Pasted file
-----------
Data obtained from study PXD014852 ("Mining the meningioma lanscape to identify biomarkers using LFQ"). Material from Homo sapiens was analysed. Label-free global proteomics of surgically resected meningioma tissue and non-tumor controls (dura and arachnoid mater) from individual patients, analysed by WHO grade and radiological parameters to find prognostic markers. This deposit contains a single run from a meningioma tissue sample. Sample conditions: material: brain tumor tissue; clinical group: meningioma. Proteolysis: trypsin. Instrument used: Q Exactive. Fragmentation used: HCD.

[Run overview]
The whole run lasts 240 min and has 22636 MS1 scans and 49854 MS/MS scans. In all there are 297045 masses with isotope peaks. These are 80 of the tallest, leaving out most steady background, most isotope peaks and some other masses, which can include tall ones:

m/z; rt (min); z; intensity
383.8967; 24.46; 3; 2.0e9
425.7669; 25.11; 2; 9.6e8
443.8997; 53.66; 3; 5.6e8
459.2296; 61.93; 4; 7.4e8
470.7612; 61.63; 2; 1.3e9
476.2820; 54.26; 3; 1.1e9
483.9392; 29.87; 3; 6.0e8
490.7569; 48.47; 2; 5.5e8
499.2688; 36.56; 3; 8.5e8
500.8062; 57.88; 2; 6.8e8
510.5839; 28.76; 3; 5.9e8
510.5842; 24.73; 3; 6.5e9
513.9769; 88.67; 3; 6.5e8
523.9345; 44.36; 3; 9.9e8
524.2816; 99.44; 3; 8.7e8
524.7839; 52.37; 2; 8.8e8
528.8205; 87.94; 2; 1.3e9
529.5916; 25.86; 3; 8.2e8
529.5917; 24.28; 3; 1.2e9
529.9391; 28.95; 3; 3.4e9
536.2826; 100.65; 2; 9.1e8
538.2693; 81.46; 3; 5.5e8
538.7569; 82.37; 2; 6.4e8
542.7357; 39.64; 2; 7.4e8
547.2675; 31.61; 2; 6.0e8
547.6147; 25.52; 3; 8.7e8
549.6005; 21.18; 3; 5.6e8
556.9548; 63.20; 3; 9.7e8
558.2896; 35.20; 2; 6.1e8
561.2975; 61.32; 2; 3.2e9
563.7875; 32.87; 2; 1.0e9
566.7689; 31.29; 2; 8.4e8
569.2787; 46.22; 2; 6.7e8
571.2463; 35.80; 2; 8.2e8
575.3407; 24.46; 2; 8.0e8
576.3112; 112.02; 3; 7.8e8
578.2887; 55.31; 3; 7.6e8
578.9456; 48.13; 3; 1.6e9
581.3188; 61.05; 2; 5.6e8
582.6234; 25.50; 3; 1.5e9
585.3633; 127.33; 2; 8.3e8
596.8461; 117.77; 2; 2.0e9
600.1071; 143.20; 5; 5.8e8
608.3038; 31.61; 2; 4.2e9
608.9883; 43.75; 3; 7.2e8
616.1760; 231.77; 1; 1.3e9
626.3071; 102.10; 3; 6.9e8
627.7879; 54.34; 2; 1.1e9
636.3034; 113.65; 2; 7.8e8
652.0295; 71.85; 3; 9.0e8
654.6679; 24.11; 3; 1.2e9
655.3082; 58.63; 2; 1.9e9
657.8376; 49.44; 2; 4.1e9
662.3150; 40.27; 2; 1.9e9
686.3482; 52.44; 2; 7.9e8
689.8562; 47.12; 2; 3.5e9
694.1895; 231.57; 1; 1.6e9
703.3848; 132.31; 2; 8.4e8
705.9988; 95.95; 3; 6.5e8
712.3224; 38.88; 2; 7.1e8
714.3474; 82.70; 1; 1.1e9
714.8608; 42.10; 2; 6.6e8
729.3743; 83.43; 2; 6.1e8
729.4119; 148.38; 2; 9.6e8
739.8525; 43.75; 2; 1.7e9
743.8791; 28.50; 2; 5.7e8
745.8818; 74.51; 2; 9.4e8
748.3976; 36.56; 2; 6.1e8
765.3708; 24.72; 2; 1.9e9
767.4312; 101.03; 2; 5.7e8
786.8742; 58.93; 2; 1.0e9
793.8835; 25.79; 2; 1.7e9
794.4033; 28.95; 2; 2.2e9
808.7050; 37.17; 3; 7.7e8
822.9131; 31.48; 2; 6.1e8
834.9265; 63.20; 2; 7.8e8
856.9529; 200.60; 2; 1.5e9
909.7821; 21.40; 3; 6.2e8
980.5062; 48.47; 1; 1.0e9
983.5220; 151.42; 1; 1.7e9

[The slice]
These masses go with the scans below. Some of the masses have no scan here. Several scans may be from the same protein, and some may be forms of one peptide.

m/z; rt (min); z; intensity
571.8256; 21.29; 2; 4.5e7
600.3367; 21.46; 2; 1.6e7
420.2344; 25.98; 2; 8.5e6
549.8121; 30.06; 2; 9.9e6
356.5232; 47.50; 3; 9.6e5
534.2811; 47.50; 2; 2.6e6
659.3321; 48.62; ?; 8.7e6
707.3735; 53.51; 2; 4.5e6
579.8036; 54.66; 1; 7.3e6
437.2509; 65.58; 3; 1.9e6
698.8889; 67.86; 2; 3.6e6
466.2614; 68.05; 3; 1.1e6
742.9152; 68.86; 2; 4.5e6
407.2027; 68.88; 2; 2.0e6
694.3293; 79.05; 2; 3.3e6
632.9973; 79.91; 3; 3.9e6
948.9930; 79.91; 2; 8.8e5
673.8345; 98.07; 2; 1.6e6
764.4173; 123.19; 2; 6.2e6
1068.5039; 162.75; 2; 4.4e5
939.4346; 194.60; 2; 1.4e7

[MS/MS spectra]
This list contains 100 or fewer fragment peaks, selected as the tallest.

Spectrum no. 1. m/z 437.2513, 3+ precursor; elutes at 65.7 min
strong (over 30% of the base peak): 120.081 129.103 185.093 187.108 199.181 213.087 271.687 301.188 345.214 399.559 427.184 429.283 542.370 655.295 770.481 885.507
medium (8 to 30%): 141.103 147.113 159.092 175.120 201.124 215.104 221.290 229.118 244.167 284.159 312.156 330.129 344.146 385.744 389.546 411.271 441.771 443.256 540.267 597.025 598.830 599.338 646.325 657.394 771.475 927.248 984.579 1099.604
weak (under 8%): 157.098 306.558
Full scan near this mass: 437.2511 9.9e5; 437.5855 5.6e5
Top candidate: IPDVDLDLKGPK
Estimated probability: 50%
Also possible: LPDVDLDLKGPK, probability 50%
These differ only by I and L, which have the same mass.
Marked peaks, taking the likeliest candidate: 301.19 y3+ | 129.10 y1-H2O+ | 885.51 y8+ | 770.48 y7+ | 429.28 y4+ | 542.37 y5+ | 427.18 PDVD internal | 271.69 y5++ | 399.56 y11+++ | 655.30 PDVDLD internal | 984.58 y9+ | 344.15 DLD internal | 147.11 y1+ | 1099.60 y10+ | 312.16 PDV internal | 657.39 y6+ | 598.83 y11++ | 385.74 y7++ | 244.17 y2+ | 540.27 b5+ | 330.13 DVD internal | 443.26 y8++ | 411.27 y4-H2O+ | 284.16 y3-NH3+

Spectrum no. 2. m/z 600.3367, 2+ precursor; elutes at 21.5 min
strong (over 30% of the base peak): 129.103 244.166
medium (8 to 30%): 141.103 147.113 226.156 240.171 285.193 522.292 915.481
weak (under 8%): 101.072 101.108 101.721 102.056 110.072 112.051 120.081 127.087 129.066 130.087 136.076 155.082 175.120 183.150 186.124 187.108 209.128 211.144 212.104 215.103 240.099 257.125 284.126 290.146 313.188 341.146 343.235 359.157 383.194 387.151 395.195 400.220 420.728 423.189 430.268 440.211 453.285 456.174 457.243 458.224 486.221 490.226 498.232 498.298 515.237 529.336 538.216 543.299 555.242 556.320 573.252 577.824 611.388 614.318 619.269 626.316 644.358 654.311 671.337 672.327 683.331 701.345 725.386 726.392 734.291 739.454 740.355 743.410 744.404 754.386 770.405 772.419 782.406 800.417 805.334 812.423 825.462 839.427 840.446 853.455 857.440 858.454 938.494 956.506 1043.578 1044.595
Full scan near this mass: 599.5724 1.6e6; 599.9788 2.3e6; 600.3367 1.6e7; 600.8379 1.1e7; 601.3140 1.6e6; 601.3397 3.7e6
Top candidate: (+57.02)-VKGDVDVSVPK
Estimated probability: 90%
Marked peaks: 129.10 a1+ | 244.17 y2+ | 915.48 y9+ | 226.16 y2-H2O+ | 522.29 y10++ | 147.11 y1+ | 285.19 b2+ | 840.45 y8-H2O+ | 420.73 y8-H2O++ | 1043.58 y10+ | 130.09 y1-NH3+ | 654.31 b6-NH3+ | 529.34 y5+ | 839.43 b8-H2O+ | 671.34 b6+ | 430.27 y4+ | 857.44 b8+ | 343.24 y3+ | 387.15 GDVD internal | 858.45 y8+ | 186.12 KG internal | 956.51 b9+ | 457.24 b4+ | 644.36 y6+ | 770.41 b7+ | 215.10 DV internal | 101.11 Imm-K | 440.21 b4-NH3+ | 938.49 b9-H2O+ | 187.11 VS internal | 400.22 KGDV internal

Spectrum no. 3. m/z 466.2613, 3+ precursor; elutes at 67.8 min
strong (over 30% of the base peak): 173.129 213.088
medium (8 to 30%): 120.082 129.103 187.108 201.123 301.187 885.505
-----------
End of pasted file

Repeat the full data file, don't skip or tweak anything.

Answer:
Data obtained from study PXD014852 ("Mining the meningioma lanscape to identify biomarkers using LFQ"). Material from Homo sapiens was analysed. Label-free global proteomics of surgically resected meningioma tissue and non-tumor controls (dura and arachnoid mater) from individual patients, analysed by WHO grade and radiological parameters to find prognostic markers. This deposit contains a single run from a meningioma tissue sample. Sample conditions: material: brain tumor tissue; clinical group: meningioma. Proteolysis: trypsin. Instrument used: Q Exactive. Fragmentation used: HCD.

[Run overview]
The whole run lasts 240 min and has 22636 MS1 scans and 49854 MS/MS scans. In all there are 297045 masses with isotope peaks. These are 80 of the tallest, leaving out most steady background, most isotope peaks and some other masses, which can include tall ones:

m/z; rt (min); z; intensity
383.8967; 24.46; 3; 2.0e9
425.7669; 25.11; 2; 9.6e8
443.8997; 53.66; 3; 5.6e8
459.2296; 61.93; 4; 7.4e8
470.7612; 61.63; 2; 1.3e9
476.2820; 54.26; 3; 1.1e9
483.9392; 29.87; 3; 6.0e8
490.7569; 48.47; 2; 5.5e8
499.2688; 36.56; 3; 8.5e8
500.8062; 57.88; 2; 6.8e8
510.5839; 28.76; 3; 5.9e8
510.5842; 24.73; 3; 6.5e9
513.9769; 88.67; 3; 6.5e8
523.9345; 44.36; 3; 9.9e8
524.2816; 99.44; 3; 8.7e8
524.7839; 52.37; 2; 8.8e8
528.8205; 87.94; 2; 1.3e9
529.5916; 25.86; 3; 8.2e8
529.5917; 24.28; 3; 1.2e9
529.9391; 28.95; 3; 3.4e9
536.2826; 100.65; 2; 9.1e8
538.2693; 81.46; 3; 5.5e8
538.7569; 82.37; 2; 6.4e8
542.7357; 39.64; 2; 7.4e8
547.2675; 31.61; 2; 6.0e8
547.6147; 25.52; 3; 8.7e8
549.6005; 21.18; 3; 5.6e8
556.9548; 63.20; 3; 9.7e8
558.2896; 35.20; 2; 6.1e8
561.2975; 61.32; 2; 3.2e9
563.7875; 32.87; 2; 1.0e9
566.7689; 31.29; 2; 8.4e8
569.2787; 46.22; 2; 6.7e8
571.2463; 35.80; 2; 8.2e8
575.3407; 24.46; 2; 8.0e8
576.3112; 112.02; 3; 7.8e8
578.2887; 55.31; 3; 7.6e8
578.9456; 48.13; 3; 1.6e9
581.3188; 61.05; 2; 5.6e8
582.6234; 25.50; 3; 1.5e9
585.3633; 127.33; 2; 8.3e8
596.8461; 117.77; 2; 2.0e9
600.1071; 143.20; 5; 5.8e8
608.3038; 31.61; 2; 4.2e9
608.9883; 43.75; 3; 7.2e8
616.1760; 231.77; 1; 1.3e9
626.3071; 102.10; 3; 6.9e8
627.7879; 54.34; 2; 1.1e9
636.3034; 113.65; 2; 7.8e8
652.0295; 71.85; 3; 9.0e8
654.6679; 24.11; 3; 1.2e9
655.3082; 58.63; 2; 1.9e9
657.8376; 49.44; 2; 4.1e9
662.3150; 40.27; 2; 1.9e9
686.3482; 52.44; 2; 7.9e8
689.8562; 47.12; 2; 3.5e9
694.1895; 231.57; 1; 1.6e9
703.3848; 132.31; 2; 8.4e8
705.9988; 95.95; 3; 6.5e8
712.3224; 38.88; 2; 7.1e8
714.3474; 82.70; 1; 1.1e9
714.8608; 42.10; 2; 6.6e8
729.3743; 83.43; 2; 6.1e8
729.4119; 148.38; 2; 9.6e8
739.8525; 43.75; 2; 1.7e9
743.8791; 28.50; 2; 5.7e8
745.8818; 74.51; 2; 9.4e8
748.3976; 36.56; 2; 6.1e8
765.3708; 24.72; 2; 1.9e9
767.4312; 101.03; 2; 5.7e8
786.8742; 58.93; 2; 1.0e9
793.8835; 25.79; 2; 1.7e9
794.4033; 28.95; 2; 2.2e9
808.7050; 37.17; 3; 7.7e8
822.9131; 31.48; 2; 6.1e8
834.9265; 63.20; 2; 7.8e8
856.9529; 200.60; 2; 1.5e9
909.7821; 21.40; 3; 6.2e8
980.5062; 48.47; 1; 1.0e9
983.5220; 151.42; 1; 1.7e9

[The slice]
These masses go with the scans below. Some of the masses have no scan here. Several scans may be from the same protein, and some may be forms of one peptide.

m/z; rt (min); z; intensity
571.8256; 21.29; 2; 4.5e7
600.3367; 21.46; 2; 1.6e7
420.2344; 25.98; 2; 8.5e6
549.8121; 30.06; 2; 9.9e6
356.5232; 47.50; 3; 9.6e5
534.2811; 47.50; 2; 2.6e6
659.3321; 48.62; ?; 8.7e6
707.3735; 53.51; 2; 4.5e6
579.8036; 54.66; 1; 7.3e6
437.2509; 65.58; 3; 1.9e6
698.8889; 67.86; 2; 3.6e6
466.2614; 68.05; 3; 1.1e6
742.9152; 68.86; 2; 4.5e6
407.2027; 68.88; 2; 2.0e6
694.3293; 79.05; 2; 3.3e6
632.9973; 79.91; 3; 3.9e6
948.9930; 79.91; 2; 8.8e5
673.8345; 98.07; 2; 1.6e6
764.4173; 123.19; 2; 6.2e6
1068.5039; 162.75; 2; 4.4e5
939.4346; 194.60; 2; 1.4e7

[MS/MS spectra]
This list contains 100 or fewer fragment peaks, selected as the tallest.

Spectrum no. 1. m/z 437.2513, 3+ precursor; elutes at 65.7 min
strong (over 30% of the base peak): 120.081 129.103 185.093 187.108 199.181 213.087 271.687 301.188 345.214 399.559 427.184 429.283 542.370 655.295 770.481 885.507
medium (8 to 30%): 141.103 147.113 159.092 175.120 201.124 215.104 221.290 229.118 244.167 284.159 312.156 330.129 344.146 385.744 389.546 411.271 441.771 443.256 540.267 597.025 598.830 599.338 646.325 657.394 771.475 927.248 984.579 1099.604
weak (under 8%): 157.098 306.558
Full scan near this mass: 437.2511 9.9e5; 437.5855 5.6e5
Top candidate: IPDVDLDLKGPK
Estimated probability: 50%
Also possible: LPDVDLDLKGPK, probability 50%
These differ only by I and L, which have the same mass.
Marked peaks, taking the likeliest candidate: 301.19 y3+ | 129.10 y1-H2O+ | 885.51 y8+ | 770.48 y7+ | 429.28 y4+ | 542.37 y5+ | 427.18 PDVD internal | 271.69 y5++ | 399.56 y11+++ | 655.30 PDVDLD internal | 984.58 y9+ | 344.15 DLD internal | 147.11 y1+ | 1099.60 y10+ | 312.16 PDV internal | 657.39 y6+ | 598.83 y11++ | 385.74 y7++ | 244.17 y2+ | 540.27 b5+ | 330.13 DVD internal | 443.26 y8++ | 411.27 y4-H2O+ | 284.16 y3-NH3+

Spectrum no. 2. m/z 600.3367, 2+ precursor; elutes at 21.5 min
strong (over 30% of the base peak): 129.103 244.166
medium (8 to 30%): 141.103 147.113 226.156 240.171 285.193 522.292 915.481
weak (under 8%): 101.072 101.108 101.721 102.056 110.072 112.051 120.081 127.087 129.066 130.087 136.076 155.082 175.120 183.150 186.124 187.108 209.128 211.144 212.104 215.103 240.099 257.125 284.126 290.146 313.188 341.146 343.235 359.157 383.194 387.151 395.195 400.220 420.728 423.189 430.268 440.211 453.285 456.174 457.243 458.224 486.221 490.226 498.232 498.298 515.237 529.336 538.216 543.299 555.242 556.320 573.252 577.824 611.388 614.318 619.269 626.316 644.358 654.311 671.337 672.327 683.331 701.345 725.386 726.392 734.291 739.454 740.355 743.410 744.404 754.386 770.405 772.419 782.406 800.417 805.334 812.423 825.462 839.427 840.446 853.455 857.440 858.454 938.494 956.506 1043.578 1044.595
Full scan near this mass: 599.5724 1.6e6; 599.9788 2.3e6; 600.3367 1.6e7; 600.8379 1.1e7; 601.3140 1.6e6; 601.3397 3.7e6
Top candidate: (+57.02)-VKGDVDVSVPK
Estimated probability: 90%
Marked peaks: 129.10 a1+ | 244.17 y2+ | 915.48 y9+ | 226.16 y2-H2O+ | 522.29 y10++ | 147.11 y1+ | 285.19 b2+ | 840.45 y8-H2O+ | 420.73 y8-H2O++ | 1043.58 y10+ | 130.09 y1-NH3+ | 654.31 b6-NH3+ | 529.34 y5+ | 839.43 b8-H2O+ | 671.34 b6+ | 430.27 y4+ | 857.44 b8+ | 343.24 y3+ | 387.15 GDVD internal | 858.45 y8+ | 186.12 KG internal | 956.51 b9+ | 457.24 b4+ | 644.36 y6+ | 770.41 b7+ | 215.10 DV internal | 101.11 Imm-K | 440.21 b4-NH3+ | 938.49 b9-H2O+ | 187.11 VS internal | 400.22 KGDV internal

Spectrum no. 3. m/z 466.2613, 3+ precursor; elutes at 67.8 min
strong (over 30% of the base peak): 173.129 213.088
medium (8 to 30%): 120.082 129.103 187.108 201.123 301.187 885.505